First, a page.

Gamo Hunter Extreme.
This report covers:
- Another scope
- The test
- 10.5-grain Crosman Premiers
- H&N Baracuda Match 4.50mm head
- RWS Superpoints
- Bag rest
- Third group of Premiers
- H&N Baracuda Match with 4.50mm heads group 2
- Final group RWS Superpoints
- The scope?
Today you will read a report that seems to be one thing but will turn out to be something else altogether. I’m reporting on the Gamo Hunter Extreme that we just looked at, and I’m running what appears to be the same 10-meter accuracy test, but today will be different.
You will recall that the scope that came on the Hunter Extreme did not focus at 10 meters. I said I might mount another scope on the rifle and see if the accuracy was any better. And that is what I did. I spent a full hour mounting this scope because the Hunter Extreme is well-known as a scope breaker. I coated all eight scope ring screws with Vibra-Tite — Locktite’s stonger brother. And I spent some time aligning the scope, so I could see if the erector tube let go and tilted the reticle.
When I looked through the eyepiece to align the reticle I was amazed by how bright and clear the image was. This scope parallax adjusts down to 10 yards, so there was no problem at 10 meters, which is 11 yards.
I sighted in with 10.5-grain Crosman Premiers. They were the first pellet I tested. After 5 shots I was ready to shoot the first group.
I am testing the Hunter Extreme with 100 shots today because this is really a test of the scope more than the rifle. I tested from 10 meters with the same pellets that were tested in Part 3. All targets are shot with 10 shots.
For all but one target the rifle was held in an artillery hold with my off hand midway up the cocking slot and the rifle held as loosely as possible. This is a large heavy rifle with a stiff trigger so some effort has to be made to hold it. For the one target not shot that way I rested the rifle directly on the sandbag, just to see what would happen.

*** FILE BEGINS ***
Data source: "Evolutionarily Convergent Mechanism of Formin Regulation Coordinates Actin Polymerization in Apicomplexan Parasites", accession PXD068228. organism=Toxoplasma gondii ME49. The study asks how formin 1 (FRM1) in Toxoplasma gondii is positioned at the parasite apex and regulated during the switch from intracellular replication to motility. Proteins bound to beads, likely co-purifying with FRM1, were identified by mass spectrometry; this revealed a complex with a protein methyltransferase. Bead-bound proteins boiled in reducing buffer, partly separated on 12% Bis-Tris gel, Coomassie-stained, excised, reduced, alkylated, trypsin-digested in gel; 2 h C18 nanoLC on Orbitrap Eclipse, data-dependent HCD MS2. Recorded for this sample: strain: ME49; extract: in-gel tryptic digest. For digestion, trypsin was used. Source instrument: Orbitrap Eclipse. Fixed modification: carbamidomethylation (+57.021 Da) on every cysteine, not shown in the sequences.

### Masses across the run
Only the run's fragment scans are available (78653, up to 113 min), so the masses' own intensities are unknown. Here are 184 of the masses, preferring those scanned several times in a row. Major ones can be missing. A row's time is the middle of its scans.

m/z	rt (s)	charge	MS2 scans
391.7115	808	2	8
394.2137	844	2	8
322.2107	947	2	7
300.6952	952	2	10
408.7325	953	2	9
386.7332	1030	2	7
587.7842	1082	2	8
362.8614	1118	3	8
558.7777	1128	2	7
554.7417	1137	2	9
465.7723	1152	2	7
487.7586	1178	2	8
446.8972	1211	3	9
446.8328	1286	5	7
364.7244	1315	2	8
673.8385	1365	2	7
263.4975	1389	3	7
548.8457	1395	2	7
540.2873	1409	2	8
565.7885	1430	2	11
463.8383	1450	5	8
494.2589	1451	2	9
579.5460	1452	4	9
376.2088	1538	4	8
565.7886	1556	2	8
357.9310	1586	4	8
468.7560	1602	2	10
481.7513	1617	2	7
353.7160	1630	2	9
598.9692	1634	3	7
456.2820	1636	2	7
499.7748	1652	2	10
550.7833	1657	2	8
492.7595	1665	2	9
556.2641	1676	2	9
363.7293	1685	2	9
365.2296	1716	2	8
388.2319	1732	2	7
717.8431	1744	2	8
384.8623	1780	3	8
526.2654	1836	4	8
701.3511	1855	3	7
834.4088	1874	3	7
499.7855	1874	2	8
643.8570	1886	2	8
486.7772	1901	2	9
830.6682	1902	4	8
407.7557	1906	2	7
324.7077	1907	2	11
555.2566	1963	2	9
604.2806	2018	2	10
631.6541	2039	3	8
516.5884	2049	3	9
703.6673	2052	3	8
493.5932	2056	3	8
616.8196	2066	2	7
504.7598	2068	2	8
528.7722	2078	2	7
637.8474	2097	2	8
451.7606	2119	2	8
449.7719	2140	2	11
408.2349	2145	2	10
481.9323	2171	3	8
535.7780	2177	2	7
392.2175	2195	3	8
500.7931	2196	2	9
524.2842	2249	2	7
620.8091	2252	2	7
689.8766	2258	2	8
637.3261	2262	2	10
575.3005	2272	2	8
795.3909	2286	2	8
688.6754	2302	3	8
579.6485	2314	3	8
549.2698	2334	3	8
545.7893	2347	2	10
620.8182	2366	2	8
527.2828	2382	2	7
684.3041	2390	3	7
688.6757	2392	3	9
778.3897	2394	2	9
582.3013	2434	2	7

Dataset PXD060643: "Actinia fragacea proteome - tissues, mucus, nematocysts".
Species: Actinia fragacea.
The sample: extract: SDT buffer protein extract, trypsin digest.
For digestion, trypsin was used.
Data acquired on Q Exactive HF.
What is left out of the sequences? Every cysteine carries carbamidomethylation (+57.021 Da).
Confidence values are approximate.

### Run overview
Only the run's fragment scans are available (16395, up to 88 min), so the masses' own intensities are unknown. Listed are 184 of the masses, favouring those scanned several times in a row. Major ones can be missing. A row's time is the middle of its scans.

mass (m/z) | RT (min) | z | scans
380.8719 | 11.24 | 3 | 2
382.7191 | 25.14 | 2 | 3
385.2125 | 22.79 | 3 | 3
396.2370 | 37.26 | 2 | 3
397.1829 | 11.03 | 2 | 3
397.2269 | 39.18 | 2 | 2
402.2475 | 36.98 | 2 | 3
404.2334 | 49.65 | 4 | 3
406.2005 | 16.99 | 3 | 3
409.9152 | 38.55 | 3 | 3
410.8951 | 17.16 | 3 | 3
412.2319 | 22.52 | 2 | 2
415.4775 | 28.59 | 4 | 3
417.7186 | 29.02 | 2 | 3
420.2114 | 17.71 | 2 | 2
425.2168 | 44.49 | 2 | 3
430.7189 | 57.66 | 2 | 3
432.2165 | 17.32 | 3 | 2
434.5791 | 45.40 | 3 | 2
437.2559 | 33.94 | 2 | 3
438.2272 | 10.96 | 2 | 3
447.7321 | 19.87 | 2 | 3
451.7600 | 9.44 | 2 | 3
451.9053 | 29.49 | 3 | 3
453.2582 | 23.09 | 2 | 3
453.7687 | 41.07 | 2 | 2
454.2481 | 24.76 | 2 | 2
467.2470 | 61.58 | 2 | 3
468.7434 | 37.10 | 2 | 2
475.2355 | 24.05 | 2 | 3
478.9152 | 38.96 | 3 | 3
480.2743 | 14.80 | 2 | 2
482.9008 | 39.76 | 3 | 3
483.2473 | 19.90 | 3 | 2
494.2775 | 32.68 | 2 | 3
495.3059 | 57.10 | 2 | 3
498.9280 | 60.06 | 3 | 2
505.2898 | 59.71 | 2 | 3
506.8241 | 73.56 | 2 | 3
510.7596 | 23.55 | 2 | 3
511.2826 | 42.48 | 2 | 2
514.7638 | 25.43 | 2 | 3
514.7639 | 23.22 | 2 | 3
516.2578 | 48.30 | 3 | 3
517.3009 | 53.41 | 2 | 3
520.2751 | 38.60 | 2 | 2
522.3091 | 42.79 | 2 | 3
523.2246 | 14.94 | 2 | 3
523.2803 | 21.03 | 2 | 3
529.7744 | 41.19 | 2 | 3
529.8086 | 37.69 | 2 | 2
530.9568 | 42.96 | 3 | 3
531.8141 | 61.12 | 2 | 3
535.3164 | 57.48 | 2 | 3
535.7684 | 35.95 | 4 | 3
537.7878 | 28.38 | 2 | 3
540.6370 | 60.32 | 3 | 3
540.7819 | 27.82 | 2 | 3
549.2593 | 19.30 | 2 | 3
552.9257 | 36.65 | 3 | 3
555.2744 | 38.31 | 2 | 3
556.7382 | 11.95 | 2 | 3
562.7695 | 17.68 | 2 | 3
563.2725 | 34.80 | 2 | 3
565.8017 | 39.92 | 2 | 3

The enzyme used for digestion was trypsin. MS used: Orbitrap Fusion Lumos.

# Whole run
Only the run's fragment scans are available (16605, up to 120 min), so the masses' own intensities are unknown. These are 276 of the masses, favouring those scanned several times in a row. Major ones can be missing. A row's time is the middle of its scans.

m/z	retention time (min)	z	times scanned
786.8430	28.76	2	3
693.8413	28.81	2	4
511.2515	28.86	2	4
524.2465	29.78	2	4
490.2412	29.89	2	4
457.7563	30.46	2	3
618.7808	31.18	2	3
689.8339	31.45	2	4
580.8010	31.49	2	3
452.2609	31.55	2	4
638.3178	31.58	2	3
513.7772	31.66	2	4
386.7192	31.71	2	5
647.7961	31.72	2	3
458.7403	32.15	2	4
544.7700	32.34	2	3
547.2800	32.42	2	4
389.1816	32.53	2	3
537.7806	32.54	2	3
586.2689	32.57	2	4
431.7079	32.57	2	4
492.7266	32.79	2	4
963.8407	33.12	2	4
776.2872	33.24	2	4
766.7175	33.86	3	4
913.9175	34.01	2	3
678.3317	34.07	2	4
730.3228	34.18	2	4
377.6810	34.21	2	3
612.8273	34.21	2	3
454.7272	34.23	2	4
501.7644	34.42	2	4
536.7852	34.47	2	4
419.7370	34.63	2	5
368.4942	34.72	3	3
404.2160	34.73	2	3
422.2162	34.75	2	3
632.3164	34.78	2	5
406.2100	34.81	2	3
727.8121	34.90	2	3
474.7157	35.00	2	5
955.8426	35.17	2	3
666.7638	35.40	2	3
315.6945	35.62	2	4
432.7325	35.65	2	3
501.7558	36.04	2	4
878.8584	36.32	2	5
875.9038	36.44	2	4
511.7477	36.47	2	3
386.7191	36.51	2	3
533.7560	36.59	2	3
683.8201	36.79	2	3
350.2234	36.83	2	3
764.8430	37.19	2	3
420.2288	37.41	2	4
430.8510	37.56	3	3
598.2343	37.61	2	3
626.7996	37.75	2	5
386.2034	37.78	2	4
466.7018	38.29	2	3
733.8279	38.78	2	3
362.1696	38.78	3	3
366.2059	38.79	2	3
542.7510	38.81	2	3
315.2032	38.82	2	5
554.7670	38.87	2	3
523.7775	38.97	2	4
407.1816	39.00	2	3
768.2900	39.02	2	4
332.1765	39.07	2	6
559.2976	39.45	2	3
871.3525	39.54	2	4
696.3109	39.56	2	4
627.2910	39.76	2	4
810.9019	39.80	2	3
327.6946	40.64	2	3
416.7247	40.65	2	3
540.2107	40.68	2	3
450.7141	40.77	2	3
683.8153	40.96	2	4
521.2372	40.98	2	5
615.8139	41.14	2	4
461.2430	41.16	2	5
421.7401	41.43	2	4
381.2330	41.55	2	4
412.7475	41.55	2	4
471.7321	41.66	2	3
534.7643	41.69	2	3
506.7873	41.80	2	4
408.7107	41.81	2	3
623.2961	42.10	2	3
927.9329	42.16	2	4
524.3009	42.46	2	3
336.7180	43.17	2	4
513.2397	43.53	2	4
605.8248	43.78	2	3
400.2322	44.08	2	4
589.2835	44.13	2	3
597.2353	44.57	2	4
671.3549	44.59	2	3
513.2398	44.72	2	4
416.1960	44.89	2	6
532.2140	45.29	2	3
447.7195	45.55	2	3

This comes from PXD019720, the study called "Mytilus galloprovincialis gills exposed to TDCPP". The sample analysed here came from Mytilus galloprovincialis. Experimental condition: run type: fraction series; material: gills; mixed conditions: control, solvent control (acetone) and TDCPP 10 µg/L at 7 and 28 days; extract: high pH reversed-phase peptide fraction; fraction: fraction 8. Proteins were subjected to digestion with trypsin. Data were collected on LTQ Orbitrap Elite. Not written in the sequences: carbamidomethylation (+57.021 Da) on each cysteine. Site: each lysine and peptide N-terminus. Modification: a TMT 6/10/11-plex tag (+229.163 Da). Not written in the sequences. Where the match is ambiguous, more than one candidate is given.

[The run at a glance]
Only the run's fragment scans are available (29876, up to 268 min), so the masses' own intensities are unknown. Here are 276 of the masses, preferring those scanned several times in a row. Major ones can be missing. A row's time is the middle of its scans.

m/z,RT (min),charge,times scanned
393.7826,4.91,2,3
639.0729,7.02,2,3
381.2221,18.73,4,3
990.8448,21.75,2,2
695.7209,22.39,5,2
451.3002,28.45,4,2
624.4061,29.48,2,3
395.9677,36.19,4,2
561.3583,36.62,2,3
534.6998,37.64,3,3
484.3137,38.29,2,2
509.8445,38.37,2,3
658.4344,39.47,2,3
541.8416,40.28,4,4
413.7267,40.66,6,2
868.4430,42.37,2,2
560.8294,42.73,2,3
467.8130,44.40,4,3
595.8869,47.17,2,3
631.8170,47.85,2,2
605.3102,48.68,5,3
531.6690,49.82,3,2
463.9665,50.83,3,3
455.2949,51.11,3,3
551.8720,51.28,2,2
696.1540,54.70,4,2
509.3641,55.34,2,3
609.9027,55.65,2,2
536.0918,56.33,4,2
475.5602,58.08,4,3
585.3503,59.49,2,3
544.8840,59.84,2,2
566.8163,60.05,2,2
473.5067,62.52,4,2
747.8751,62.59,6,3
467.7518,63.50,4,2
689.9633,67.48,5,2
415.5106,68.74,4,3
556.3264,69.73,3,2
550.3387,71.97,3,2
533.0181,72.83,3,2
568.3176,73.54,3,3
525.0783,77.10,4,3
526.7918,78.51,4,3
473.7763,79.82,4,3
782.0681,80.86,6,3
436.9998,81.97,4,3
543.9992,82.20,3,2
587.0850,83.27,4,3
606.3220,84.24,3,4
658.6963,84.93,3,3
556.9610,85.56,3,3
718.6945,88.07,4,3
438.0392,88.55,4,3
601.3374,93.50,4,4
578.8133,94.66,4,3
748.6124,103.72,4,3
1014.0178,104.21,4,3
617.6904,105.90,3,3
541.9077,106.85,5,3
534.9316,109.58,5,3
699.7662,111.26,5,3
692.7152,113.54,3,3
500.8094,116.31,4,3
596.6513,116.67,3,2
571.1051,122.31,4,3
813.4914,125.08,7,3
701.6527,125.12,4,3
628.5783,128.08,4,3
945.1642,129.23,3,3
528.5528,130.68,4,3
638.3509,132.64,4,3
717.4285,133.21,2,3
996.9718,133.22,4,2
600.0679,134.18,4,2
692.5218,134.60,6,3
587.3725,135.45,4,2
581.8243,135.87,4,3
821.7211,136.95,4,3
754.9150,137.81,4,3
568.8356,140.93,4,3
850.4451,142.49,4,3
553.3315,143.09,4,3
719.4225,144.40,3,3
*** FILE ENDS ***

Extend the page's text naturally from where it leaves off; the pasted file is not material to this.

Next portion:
I shot three different pellets two times except one that I shot three times. One of those times was with the rifle resting directly on the bag. There are several goals in today’s test. One is to test the ruggedness of the scope. Another is to test whether seeing the target more clearly will change the results. And another goal is to see whether the pellets remain similarly accurate to their performance in Part 3. I will also watch the trigger to see if I can detect any breaking in. Let’s get started.
10.5-grain Crosman Premiers
In Part 3 with the blurry scope the Hunter Extreme put 10 heavy Crosman Premiers into 0.688-inches at 10 meters. Today with the clear scope 10 Premiers made a group that measures 1.04-inches between centers at 10 meters.
That was a surprise. As clear and sharp as this scope was, I thought I would do better than last time — not worse. It could be that I’m having an off day.
H&N Baracuda Match 4.50mm head
Next up was the H&N Baracuda Match with 4.50mm heads. In Part three ten went into a group that measured 0.591-inches between centers. Today ten went into 1.297-inches. But this time there is a “however.” The first shot was not held correctly and I felt that it went to the left because of that. The next 9 shots went into 0.726 inches. I think that is a better representation of how the rifle did with this pellet. It’s still larger than the Part 3 test, though, and I’m beginning to think that is because of me.